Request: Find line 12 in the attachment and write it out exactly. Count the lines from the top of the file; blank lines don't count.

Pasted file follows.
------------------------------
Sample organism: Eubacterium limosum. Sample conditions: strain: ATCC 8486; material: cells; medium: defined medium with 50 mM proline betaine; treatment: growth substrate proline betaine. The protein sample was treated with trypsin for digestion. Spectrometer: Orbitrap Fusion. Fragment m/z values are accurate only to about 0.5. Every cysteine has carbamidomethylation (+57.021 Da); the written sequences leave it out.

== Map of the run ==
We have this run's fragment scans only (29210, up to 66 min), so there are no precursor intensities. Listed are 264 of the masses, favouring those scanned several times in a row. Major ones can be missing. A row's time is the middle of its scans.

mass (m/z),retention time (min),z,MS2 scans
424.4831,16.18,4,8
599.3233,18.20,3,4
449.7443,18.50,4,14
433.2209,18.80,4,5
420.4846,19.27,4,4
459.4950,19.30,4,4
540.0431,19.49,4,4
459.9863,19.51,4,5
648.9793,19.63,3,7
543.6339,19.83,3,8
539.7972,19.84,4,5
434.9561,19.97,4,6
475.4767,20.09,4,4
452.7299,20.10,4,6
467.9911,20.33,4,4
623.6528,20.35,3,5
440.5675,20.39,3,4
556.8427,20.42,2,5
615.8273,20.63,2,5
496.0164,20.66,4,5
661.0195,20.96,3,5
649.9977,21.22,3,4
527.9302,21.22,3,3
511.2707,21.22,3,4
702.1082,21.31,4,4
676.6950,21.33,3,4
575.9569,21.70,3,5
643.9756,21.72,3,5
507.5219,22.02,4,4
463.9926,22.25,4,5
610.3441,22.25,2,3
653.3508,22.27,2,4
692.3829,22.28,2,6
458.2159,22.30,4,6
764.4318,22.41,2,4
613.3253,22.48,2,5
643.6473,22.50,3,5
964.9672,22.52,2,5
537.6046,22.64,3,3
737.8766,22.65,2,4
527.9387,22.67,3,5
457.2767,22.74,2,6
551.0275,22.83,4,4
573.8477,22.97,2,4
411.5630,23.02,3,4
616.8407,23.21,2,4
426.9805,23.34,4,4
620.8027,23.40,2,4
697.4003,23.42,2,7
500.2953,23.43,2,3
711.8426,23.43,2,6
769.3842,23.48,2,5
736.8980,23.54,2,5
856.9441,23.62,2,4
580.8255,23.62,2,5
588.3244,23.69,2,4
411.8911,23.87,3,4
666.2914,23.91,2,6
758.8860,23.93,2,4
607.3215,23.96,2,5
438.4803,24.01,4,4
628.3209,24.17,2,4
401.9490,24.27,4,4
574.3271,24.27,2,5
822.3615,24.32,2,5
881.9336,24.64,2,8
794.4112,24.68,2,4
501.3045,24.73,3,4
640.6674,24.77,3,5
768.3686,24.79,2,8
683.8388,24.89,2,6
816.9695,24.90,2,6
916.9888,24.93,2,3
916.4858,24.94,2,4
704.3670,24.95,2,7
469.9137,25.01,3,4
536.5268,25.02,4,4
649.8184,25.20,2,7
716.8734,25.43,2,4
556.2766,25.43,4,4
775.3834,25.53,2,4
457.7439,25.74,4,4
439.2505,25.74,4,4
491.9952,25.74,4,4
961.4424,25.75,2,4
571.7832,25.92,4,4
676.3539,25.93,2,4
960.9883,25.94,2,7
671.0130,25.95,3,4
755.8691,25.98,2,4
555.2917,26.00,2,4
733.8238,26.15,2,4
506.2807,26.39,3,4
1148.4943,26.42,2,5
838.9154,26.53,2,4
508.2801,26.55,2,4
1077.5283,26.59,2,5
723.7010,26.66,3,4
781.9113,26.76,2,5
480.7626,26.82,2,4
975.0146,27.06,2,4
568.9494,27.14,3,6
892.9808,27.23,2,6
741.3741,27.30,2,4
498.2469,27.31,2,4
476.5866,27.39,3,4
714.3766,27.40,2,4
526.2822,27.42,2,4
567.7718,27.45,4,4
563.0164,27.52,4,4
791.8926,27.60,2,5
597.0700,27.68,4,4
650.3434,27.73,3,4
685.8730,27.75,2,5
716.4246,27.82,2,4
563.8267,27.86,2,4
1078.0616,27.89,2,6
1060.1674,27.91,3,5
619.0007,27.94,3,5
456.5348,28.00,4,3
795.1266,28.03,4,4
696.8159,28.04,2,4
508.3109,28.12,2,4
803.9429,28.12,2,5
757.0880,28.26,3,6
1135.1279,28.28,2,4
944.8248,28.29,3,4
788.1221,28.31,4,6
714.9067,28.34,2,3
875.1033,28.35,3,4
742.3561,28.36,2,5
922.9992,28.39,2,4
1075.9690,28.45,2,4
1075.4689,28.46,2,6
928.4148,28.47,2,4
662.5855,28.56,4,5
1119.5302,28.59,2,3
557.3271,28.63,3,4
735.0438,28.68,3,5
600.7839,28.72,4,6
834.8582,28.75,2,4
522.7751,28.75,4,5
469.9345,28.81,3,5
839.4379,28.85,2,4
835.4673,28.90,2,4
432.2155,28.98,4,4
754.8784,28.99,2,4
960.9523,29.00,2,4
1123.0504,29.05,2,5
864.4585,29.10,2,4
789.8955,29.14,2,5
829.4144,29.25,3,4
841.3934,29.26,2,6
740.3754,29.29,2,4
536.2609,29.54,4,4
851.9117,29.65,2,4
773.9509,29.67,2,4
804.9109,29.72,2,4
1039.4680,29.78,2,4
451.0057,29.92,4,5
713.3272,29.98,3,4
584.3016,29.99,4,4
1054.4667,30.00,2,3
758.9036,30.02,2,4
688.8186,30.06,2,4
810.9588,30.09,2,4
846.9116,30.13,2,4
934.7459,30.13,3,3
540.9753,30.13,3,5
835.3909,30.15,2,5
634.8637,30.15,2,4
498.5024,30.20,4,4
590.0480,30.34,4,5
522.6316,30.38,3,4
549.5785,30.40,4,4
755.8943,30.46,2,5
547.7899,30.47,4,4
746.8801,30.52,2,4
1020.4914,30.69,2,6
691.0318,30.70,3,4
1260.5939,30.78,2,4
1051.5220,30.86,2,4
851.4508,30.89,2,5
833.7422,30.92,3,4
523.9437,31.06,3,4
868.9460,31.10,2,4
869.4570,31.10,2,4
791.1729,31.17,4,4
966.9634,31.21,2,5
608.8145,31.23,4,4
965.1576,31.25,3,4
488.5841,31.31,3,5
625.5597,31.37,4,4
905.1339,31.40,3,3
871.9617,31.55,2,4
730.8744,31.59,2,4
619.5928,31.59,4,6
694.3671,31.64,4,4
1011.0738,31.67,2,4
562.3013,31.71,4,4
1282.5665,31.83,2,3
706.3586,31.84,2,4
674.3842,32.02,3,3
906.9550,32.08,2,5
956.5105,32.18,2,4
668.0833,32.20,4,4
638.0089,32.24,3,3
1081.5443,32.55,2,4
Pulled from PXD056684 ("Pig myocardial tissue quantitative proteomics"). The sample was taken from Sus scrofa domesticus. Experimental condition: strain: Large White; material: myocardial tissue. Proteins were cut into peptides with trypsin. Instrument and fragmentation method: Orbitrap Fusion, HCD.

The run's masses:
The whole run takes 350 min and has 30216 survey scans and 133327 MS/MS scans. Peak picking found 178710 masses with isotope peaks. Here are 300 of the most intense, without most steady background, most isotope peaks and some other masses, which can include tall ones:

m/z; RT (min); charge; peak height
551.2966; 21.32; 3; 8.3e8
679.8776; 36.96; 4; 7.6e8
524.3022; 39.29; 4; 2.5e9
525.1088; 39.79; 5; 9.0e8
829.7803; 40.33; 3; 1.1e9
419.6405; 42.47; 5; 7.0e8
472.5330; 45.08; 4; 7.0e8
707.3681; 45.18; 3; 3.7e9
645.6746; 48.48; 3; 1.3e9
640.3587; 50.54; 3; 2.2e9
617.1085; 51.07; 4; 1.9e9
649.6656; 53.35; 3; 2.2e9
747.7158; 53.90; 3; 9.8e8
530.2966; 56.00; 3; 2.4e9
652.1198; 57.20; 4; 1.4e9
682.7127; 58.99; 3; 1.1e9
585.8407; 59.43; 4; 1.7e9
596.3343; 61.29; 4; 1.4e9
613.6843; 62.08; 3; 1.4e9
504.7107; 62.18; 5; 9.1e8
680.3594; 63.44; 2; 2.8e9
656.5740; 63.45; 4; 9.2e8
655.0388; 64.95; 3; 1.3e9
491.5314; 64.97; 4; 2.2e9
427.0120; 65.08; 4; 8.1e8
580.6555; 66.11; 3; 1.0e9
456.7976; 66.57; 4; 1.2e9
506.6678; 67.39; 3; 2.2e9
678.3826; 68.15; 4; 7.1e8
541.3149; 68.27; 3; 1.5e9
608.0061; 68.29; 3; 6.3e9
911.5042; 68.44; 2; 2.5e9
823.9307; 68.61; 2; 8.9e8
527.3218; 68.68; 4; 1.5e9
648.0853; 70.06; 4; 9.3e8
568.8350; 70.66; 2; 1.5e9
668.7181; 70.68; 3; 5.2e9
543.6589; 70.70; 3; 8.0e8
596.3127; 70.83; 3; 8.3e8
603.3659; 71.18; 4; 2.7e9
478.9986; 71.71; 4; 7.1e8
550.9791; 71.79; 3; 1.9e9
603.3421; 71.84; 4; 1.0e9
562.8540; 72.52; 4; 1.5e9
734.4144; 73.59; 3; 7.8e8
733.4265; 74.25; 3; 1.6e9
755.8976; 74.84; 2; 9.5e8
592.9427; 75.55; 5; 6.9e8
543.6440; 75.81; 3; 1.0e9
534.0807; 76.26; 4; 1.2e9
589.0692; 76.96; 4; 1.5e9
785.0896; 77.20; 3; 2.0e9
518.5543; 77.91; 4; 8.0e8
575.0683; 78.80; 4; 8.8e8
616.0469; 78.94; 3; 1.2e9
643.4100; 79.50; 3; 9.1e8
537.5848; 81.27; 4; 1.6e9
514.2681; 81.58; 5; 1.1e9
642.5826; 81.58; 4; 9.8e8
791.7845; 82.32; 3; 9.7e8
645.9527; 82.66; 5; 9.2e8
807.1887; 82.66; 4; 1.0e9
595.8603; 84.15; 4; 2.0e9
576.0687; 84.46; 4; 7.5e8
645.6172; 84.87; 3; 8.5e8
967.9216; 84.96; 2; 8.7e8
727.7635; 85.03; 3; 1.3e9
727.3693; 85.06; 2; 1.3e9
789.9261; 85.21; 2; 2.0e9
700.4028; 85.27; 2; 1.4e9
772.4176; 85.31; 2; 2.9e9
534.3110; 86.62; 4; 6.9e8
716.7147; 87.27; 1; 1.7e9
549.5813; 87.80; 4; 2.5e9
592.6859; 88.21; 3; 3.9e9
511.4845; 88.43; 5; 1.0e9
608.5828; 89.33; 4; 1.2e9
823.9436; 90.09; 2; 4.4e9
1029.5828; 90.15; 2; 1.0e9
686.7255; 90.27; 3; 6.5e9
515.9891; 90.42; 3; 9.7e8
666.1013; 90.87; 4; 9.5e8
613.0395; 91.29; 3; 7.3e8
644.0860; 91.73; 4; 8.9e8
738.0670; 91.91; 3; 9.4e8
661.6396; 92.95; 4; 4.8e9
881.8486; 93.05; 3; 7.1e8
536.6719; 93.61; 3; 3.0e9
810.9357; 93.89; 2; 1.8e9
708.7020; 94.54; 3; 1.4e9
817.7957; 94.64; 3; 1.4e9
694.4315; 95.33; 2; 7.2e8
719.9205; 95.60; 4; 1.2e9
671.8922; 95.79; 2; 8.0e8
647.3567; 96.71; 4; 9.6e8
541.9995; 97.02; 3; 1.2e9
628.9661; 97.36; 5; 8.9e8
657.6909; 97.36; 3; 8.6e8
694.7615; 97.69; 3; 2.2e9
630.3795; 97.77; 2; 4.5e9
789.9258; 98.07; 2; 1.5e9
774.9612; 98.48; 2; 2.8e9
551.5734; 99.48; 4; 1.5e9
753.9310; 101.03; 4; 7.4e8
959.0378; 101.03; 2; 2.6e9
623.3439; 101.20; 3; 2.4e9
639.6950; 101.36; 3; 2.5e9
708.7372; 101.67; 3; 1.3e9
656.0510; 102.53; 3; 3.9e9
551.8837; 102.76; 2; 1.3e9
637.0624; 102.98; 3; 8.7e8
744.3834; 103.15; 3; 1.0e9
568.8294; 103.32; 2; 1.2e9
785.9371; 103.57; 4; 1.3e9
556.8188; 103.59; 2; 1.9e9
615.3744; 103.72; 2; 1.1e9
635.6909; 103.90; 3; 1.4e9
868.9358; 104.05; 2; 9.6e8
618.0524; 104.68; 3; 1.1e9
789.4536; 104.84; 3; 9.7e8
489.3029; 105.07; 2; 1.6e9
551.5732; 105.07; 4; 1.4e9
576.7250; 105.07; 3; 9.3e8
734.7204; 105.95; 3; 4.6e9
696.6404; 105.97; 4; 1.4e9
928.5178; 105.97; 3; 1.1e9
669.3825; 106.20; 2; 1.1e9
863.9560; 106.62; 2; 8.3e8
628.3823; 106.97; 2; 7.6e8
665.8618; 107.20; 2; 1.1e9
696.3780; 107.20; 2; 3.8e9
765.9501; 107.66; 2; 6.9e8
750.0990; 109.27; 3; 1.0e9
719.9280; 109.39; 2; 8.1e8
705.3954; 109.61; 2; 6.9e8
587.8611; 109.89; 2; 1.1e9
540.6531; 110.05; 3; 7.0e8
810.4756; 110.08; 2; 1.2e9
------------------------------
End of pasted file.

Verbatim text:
459.9863,19.51,4,5